"Tulouna le lagi"- oratory phrase used to seek acceptance when attending a chief's funeral
Origin of the name Samoa - from Lu's forbidden chickens
(iii) Legend of Moso
Along the western coast of Uafato bay is the resting place of the ancestral god Moso known as the 'tietiega o moso'. This place consists of a chair (nofoa papa), dining table (laulau), branching tar0 (talo magamaga), and a ava bowl buried in the sand (tanoa faiava) all made of stone. This was his usual resting place to enjoy his ava with Lufasiaitu and Tagaloalagi. Moso's presence in the area was recognized by three unique sightings - a streak of light out in the sea, anyone fishing on this particular night will not catch any fish, and piles of fish bones and sea shells found at his resting place. To date the sudden outburst of rain or the abrupt surge of waves are signs to indicate when foreigners visit the resting place without permission.
(vi) Legend of Fatutoama
Fatutoama and Lufasiaitu lived at Uafato with their three sons, Niumea, Niuui and Niualava. Lufasiaitu went fishing and brought home a shark, he did not share with his family. Fatutoama was furious and left with the children for the mountains. During their journey the sons turned into stones until Fatutoama was left alone. Upon her last glance to see if Lufasiaitu was following, she too turned into a rock. Lufasiaitu became remorseful and went out in the ocean to find his family, but failed and turned into a reef. The stones of Fatutoama and her sons are located near the Afulilo valley and are significant cultural features of Uafato.
(v) Origin of the name Uafato
The name Uafato originated from the stacking of humans to build Lufasiaitu's house made of 100 human poles. One human was made to stand on the neck (ua) of the other to make one pole. Thus, the origin of the chiefly title 'Faleselau' (fale meaning house, selau - hundred) which bears reference to the hundred poles of Lufasiaitu's house.
(vi) Origin of the name Tiavea (from two versions)
Tuiavii a paramount chief discovered a headless man in the sea. Given that the area was unnamed he named it after this finding. That is, Tia, meaning head and avea meaning removed, thus the origin of Tiavea.
A man arrived ashore with his torso bitten off by a shark, hence the name 'muli'avea (muli meaning bottom), and avea meaning removed. Over the years, this did not settle well with the villagers who were ashamed of the name claiming that it was impolite. Therefore they decided to replace the name muliavea to Tiavea.
The Fagaloa - Uafato is geologically one of the oldest settlements in Samoa of around 3,000 years old. (Green and Davidson 1981). During that time local clay was used to make pottery, called Lapita pottery. The underlying basalt in this area belongs to the Fagaloa Volcanic Series, dating from the Pliocene or early Pleistocene (up to 3 million years old).The age of this basalt explains the high degree of land dissection and the advanced stage of soil weathering.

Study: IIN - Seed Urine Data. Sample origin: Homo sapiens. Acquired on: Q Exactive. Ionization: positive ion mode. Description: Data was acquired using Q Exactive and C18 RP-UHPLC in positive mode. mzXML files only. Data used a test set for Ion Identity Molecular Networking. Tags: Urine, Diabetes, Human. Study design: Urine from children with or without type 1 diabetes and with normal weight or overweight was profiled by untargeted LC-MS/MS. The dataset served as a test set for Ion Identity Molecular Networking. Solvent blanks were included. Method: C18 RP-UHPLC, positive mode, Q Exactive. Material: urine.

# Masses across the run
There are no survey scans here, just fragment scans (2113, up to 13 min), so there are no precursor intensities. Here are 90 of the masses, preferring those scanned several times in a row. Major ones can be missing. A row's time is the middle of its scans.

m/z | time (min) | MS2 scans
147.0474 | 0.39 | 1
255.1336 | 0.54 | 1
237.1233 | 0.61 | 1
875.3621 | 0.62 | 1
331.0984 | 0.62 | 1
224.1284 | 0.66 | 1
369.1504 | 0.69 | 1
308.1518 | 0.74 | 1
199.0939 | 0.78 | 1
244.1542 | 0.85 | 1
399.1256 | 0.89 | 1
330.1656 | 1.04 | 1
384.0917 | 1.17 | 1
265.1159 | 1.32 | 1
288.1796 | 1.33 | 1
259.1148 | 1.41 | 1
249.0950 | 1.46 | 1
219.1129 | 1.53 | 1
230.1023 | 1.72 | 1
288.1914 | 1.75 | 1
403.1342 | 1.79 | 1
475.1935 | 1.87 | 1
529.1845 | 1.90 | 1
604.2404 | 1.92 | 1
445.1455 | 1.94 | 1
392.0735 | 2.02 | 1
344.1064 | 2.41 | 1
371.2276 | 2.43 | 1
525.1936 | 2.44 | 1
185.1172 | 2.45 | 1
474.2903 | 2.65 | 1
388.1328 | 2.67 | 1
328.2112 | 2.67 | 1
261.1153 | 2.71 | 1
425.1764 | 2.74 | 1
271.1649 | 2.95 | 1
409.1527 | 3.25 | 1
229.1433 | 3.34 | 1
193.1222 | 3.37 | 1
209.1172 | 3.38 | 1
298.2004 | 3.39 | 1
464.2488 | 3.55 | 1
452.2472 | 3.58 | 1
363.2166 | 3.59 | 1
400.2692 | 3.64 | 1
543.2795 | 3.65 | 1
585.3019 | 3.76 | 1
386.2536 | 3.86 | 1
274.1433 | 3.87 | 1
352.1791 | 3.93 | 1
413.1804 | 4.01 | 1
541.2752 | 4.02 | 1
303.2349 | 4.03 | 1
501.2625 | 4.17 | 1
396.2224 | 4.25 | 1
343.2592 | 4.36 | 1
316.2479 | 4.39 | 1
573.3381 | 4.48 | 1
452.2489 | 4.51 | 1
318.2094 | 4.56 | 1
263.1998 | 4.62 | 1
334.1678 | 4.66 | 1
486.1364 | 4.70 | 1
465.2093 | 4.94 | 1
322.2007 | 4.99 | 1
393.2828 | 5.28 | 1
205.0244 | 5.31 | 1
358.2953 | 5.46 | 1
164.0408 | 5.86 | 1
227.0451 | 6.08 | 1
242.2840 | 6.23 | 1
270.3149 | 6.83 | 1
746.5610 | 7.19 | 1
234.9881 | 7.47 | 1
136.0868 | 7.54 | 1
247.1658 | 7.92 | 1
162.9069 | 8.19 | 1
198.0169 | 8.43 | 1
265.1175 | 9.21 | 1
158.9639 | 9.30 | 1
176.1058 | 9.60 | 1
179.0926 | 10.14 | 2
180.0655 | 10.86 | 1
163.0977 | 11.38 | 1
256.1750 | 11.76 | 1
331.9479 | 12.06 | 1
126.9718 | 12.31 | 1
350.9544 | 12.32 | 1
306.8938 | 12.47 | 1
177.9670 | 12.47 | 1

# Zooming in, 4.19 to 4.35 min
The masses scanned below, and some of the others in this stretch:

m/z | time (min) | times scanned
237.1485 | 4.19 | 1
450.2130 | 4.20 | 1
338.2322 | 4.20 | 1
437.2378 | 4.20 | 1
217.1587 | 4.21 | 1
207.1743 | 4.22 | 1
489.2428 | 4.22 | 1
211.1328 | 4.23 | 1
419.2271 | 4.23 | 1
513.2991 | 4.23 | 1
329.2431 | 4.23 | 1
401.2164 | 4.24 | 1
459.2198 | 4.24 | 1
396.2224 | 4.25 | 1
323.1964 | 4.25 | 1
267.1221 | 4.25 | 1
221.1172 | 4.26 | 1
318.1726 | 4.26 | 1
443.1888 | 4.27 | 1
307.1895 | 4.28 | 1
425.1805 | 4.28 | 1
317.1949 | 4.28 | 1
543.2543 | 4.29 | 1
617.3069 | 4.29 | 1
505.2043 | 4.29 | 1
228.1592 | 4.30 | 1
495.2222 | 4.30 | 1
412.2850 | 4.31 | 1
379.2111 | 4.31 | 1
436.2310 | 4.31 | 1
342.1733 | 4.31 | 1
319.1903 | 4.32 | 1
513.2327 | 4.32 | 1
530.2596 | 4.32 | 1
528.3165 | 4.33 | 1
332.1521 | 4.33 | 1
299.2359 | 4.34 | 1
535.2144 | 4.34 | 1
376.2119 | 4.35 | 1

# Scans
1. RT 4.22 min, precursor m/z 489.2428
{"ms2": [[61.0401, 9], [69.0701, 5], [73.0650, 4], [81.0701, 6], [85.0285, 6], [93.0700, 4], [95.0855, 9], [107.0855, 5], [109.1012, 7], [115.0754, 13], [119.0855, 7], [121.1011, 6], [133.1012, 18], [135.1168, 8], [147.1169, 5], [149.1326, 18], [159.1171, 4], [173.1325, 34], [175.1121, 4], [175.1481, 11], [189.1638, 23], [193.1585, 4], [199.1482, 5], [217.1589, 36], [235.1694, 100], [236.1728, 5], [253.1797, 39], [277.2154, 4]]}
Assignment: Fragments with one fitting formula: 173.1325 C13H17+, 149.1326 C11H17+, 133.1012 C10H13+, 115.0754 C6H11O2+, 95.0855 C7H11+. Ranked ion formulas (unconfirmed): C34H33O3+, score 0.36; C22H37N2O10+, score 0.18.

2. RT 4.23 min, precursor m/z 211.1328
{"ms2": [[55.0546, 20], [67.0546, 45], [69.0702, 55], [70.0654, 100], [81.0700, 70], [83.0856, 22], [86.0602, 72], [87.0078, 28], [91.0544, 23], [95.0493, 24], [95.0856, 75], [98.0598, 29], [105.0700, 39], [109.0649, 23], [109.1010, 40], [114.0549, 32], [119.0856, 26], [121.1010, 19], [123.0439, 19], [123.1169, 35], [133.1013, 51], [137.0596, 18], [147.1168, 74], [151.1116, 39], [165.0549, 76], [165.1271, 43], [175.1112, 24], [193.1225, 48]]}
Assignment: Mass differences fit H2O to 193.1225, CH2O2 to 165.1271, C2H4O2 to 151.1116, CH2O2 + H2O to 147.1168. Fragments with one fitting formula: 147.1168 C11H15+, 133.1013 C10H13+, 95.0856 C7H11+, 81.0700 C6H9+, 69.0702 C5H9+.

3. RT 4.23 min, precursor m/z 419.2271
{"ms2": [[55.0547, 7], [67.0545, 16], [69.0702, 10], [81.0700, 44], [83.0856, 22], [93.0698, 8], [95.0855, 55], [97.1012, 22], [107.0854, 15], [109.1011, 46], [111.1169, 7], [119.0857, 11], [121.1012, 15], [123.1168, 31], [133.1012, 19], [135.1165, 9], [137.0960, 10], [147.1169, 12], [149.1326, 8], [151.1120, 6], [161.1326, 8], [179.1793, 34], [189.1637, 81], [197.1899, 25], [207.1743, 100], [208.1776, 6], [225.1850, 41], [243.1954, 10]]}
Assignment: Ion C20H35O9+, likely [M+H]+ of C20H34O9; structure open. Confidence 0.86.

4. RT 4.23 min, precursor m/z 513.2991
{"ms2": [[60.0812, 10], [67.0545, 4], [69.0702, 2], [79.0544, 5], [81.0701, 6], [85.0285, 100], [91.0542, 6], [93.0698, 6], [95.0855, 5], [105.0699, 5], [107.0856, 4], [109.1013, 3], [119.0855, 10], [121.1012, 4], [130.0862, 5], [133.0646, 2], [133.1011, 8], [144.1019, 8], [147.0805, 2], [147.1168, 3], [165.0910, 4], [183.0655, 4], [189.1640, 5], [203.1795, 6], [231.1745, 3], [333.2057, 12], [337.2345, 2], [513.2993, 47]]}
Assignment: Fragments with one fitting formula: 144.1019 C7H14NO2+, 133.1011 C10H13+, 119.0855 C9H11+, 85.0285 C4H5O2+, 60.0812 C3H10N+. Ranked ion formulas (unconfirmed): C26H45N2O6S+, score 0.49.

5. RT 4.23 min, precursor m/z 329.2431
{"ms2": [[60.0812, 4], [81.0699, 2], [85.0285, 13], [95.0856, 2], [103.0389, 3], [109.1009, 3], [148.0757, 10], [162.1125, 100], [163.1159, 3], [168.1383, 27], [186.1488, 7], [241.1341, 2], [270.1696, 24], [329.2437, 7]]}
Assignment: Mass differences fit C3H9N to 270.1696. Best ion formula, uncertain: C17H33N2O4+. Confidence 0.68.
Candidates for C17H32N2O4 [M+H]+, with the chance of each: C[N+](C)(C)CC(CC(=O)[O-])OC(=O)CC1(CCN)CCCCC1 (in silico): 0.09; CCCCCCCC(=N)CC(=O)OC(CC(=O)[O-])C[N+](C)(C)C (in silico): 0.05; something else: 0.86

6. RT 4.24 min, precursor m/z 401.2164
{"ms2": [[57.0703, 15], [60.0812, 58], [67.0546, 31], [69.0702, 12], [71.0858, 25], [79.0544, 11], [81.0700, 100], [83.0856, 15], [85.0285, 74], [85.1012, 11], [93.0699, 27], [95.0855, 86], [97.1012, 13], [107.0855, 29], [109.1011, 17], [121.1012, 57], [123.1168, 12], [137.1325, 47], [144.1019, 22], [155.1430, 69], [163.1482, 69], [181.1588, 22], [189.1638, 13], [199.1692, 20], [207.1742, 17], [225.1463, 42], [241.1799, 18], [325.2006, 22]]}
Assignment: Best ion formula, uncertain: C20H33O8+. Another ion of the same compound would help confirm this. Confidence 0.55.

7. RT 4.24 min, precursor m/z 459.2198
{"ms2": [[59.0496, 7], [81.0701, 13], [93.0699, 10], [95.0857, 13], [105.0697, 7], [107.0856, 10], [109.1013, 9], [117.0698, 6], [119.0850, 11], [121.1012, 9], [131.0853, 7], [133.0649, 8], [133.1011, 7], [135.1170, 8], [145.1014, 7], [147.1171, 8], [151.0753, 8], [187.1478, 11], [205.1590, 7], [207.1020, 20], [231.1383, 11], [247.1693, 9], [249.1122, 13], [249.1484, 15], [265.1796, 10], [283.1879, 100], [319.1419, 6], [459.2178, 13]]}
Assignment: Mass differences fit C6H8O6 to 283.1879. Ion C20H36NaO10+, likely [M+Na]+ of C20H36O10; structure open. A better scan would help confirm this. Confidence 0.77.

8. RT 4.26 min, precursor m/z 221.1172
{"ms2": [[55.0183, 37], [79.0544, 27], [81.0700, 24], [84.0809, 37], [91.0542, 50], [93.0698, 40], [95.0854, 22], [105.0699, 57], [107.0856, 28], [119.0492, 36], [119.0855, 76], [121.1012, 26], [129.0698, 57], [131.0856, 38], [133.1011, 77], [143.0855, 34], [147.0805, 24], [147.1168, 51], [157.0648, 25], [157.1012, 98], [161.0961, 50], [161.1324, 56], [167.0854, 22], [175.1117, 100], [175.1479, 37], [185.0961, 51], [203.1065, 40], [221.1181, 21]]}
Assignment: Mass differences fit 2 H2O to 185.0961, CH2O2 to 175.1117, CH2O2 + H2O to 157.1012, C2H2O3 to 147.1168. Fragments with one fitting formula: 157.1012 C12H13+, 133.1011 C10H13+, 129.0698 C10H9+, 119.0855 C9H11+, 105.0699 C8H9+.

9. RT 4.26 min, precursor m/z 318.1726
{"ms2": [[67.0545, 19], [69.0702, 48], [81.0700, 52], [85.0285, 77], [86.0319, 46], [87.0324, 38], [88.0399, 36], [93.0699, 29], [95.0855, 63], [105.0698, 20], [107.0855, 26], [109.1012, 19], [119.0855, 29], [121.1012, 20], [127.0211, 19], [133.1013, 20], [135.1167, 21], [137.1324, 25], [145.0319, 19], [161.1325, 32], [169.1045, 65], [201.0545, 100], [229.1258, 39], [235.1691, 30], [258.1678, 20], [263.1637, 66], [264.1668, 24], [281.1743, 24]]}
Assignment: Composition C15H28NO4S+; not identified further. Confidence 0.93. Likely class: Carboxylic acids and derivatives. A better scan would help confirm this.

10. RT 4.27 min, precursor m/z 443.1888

The district is located 30 km from the capital of Apia in a remote area on north eastern Upolu, where the land rises steeply to 730 meters in altitude to sharp forest covered volcanic peaks. The volcanic cones and lava flows have been dissected into a dramatic landscape of rock walls, short steep-sided valleys and long, knife-edged ridges, unparalleled elsewhere in Samoa. The sea bed drops away sharply from the rocky cliffs and largely forested coastline. (Park, Hay, Whistler, Lovegrove, Ryan: 1992:67). The villages including Uafato line the narrow sandy beach zone, sheltered by coral reefs. Behind the settlements, gardens extend up the base of the cliff line to meet the forest. The forest area extends from the mountains to the sea and contains many of Samoa's rare forest birds, bat species and native trees like ifilele, a valuable tree in Samoa.
The inclusion of Tiavea village (41 km from Apia) in the Fagaloa-Uafato conservation zone is mainly due to the existence of the rainforest that geologically binds Uafato and Tiavea and also, to ensure the property is of sufficient size to enable protection and management of the natural values of the site. This is further complemented by the unique physical landscape of the area and its isolated location in the most eastern part of Upolu.
The Uafato conservation Area is 1400 hectares of land in the strip of coastal hills on the north eastern corner of Upolu Island, between Fagaloa Bay and the Ti'avea area, immediately to the south east. Uafato's forest is still relatively intact and uninterrupted from the mountains to the coast, and contains many of Samoa's rare forest birds including its national bird, the manumea, tooth-billed pigeon (Didunculus strigirostris) with at least seven other endemic bird species found in the same area.